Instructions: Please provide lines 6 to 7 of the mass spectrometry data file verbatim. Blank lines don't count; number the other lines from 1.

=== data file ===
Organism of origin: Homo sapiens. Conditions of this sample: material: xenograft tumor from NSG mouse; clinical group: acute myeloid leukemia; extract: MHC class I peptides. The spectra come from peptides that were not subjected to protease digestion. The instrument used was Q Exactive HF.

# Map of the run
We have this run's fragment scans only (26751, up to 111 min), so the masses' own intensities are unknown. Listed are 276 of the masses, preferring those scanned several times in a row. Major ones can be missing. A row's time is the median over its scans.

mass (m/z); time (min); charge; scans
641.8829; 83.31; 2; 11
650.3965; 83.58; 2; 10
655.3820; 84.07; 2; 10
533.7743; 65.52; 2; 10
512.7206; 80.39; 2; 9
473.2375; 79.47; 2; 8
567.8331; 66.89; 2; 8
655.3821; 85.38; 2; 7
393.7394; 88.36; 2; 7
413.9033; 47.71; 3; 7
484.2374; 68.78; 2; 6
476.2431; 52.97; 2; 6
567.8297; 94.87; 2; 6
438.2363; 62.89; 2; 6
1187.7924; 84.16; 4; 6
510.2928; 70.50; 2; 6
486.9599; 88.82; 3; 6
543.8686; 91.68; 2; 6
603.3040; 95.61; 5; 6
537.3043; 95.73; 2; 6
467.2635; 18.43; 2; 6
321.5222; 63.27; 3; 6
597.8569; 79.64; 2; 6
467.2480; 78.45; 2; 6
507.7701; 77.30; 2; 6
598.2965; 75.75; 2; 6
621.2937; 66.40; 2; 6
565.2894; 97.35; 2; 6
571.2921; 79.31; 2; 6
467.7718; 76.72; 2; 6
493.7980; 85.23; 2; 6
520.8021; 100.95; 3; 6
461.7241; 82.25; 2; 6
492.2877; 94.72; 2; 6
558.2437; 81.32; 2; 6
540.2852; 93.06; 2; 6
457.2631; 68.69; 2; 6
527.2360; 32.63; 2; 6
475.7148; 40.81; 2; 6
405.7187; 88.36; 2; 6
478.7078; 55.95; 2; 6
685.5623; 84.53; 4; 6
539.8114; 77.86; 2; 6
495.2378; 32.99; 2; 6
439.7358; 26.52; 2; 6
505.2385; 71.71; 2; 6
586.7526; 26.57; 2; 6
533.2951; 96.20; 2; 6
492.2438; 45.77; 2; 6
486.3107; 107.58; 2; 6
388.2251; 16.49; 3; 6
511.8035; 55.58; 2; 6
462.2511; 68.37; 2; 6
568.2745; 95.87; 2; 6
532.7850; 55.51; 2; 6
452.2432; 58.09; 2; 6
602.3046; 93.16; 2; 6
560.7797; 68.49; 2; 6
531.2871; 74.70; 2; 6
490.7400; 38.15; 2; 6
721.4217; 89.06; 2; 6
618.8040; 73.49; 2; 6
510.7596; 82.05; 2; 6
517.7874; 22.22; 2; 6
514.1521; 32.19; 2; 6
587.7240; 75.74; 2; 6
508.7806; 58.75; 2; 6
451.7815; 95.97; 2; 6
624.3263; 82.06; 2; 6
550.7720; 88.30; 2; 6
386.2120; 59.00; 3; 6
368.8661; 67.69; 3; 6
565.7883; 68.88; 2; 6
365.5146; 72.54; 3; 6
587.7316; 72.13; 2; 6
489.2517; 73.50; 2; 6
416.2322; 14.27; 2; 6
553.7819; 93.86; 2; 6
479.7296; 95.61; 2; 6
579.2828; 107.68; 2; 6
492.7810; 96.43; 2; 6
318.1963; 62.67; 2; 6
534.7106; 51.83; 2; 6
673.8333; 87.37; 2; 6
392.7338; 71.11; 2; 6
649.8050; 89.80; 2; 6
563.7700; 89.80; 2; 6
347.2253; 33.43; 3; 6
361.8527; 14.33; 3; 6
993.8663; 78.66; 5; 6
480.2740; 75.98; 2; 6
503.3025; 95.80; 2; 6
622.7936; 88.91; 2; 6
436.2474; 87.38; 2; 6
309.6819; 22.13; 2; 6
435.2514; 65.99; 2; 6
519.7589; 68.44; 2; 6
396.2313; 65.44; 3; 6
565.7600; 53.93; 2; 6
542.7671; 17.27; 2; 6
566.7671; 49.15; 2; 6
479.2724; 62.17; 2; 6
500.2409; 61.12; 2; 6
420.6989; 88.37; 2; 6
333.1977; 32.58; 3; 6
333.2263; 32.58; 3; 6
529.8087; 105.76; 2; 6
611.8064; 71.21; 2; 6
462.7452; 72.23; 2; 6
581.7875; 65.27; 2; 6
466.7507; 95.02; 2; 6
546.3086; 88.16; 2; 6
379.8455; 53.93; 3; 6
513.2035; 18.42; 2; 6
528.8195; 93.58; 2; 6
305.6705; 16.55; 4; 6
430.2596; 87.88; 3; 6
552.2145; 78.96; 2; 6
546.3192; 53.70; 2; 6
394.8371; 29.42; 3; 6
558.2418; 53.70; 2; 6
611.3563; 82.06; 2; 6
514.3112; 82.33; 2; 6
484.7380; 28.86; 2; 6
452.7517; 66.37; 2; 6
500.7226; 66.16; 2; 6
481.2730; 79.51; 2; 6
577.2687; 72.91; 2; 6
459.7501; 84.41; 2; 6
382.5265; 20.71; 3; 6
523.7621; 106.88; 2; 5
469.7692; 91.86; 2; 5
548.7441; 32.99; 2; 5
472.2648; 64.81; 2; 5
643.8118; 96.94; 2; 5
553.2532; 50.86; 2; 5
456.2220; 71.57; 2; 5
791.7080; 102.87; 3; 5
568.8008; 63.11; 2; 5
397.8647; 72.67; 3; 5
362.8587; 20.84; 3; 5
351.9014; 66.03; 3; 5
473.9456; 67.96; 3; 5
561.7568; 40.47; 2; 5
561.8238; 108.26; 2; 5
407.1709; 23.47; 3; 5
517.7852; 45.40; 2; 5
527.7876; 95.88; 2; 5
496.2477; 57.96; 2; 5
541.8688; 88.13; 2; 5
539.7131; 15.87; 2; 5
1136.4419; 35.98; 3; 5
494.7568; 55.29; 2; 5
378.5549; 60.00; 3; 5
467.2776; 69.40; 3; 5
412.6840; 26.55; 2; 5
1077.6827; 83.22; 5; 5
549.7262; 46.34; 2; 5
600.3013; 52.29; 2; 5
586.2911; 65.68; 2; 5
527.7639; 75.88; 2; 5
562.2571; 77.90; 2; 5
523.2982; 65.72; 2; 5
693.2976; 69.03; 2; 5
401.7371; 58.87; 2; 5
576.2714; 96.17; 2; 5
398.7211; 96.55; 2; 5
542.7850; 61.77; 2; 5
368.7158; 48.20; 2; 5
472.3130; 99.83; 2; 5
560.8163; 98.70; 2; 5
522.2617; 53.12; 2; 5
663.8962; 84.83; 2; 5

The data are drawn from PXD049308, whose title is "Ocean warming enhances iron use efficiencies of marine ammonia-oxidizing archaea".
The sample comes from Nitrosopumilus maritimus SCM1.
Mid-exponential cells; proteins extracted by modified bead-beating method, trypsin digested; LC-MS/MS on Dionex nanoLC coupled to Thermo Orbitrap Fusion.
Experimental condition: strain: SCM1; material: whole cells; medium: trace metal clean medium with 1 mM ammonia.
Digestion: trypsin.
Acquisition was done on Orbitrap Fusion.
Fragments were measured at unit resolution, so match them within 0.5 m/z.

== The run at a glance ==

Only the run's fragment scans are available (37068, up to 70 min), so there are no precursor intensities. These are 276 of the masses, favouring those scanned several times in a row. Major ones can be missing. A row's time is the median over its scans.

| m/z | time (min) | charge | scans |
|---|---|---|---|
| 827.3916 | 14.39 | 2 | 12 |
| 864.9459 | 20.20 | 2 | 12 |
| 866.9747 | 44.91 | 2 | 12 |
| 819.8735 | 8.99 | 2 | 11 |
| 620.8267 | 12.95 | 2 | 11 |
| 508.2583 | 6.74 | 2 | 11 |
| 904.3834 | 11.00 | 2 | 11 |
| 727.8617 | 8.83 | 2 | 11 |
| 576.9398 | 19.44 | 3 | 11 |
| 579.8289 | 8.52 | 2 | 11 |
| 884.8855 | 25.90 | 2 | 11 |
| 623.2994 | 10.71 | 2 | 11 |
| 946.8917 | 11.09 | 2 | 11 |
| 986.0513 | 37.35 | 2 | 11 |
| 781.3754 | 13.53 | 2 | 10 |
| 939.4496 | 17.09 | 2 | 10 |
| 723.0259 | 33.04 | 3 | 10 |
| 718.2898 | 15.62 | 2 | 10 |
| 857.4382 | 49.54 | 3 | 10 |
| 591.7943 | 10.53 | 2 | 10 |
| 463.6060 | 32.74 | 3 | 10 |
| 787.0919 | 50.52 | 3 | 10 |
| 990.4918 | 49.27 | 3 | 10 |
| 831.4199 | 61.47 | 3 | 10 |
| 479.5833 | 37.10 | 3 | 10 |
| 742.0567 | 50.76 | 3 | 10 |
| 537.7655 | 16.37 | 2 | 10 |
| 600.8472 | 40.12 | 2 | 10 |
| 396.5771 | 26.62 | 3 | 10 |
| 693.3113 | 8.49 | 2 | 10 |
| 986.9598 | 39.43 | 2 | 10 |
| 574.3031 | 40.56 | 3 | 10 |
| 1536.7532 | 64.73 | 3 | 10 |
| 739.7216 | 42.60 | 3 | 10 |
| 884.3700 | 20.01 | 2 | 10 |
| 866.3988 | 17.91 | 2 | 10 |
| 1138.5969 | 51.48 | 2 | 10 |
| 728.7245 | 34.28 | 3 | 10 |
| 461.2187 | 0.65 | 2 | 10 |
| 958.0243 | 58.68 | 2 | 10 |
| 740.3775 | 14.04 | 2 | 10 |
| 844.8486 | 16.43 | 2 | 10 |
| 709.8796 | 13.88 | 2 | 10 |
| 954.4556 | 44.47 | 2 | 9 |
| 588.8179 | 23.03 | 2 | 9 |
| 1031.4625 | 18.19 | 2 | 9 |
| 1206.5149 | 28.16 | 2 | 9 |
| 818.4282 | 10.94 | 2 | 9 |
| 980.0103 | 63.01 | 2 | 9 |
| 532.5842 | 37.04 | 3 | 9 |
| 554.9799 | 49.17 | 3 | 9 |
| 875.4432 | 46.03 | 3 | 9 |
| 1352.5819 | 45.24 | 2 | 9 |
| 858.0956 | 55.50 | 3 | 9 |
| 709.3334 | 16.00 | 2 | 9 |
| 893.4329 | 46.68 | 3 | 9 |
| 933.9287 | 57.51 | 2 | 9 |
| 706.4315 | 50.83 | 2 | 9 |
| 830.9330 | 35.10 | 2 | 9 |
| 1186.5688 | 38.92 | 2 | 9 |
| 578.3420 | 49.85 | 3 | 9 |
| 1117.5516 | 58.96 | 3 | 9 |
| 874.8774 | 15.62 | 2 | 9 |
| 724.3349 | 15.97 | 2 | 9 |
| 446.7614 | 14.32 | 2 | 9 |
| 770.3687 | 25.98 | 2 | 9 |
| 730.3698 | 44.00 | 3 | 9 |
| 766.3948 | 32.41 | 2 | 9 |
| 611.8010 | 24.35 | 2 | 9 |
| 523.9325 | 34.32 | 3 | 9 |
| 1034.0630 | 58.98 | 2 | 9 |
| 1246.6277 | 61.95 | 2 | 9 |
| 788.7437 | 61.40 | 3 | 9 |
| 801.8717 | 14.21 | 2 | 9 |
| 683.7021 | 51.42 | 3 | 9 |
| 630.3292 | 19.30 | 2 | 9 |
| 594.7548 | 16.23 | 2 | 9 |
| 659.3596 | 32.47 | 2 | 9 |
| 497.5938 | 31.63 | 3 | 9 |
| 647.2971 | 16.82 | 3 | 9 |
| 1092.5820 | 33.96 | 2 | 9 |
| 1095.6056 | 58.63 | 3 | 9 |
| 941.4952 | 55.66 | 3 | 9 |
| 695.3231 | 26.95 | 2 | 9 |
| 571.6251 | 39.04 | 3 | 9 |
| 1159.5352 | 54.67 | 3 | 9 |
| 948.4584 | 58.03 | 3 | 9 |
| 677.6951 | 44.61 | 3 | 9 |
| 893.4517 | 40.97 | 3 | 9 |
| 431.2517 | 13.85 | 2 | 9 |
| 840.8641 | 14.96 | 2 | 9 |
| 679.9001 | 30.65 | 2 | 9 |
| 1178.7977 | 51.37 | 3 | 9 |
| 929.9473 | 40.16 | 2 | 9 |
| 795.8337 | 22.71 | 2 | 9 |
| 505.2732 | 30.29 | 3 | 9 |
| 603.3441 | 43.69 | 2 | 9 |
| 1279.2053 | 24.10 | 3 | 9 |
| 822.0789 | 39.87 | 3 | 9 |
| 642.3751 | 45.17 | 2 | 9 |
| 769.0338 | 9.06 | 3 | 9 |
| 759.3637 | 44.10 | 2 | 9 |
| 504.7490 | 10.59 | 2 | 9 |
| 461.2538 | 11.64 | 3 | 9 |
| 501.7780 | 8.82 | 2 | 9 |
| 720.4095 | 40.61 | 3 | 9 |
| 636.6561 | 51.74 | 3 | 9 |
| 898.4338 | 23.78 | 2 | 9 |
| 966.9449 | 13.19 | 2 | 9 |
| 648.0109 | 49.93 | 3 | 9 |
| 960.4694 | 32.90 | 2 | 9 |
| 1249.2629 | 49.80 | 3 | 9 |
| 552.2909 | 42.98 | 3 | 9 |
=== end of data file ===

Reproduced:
650.3965; 83.58; 2; 10
655.3820; 84.07; 2; 10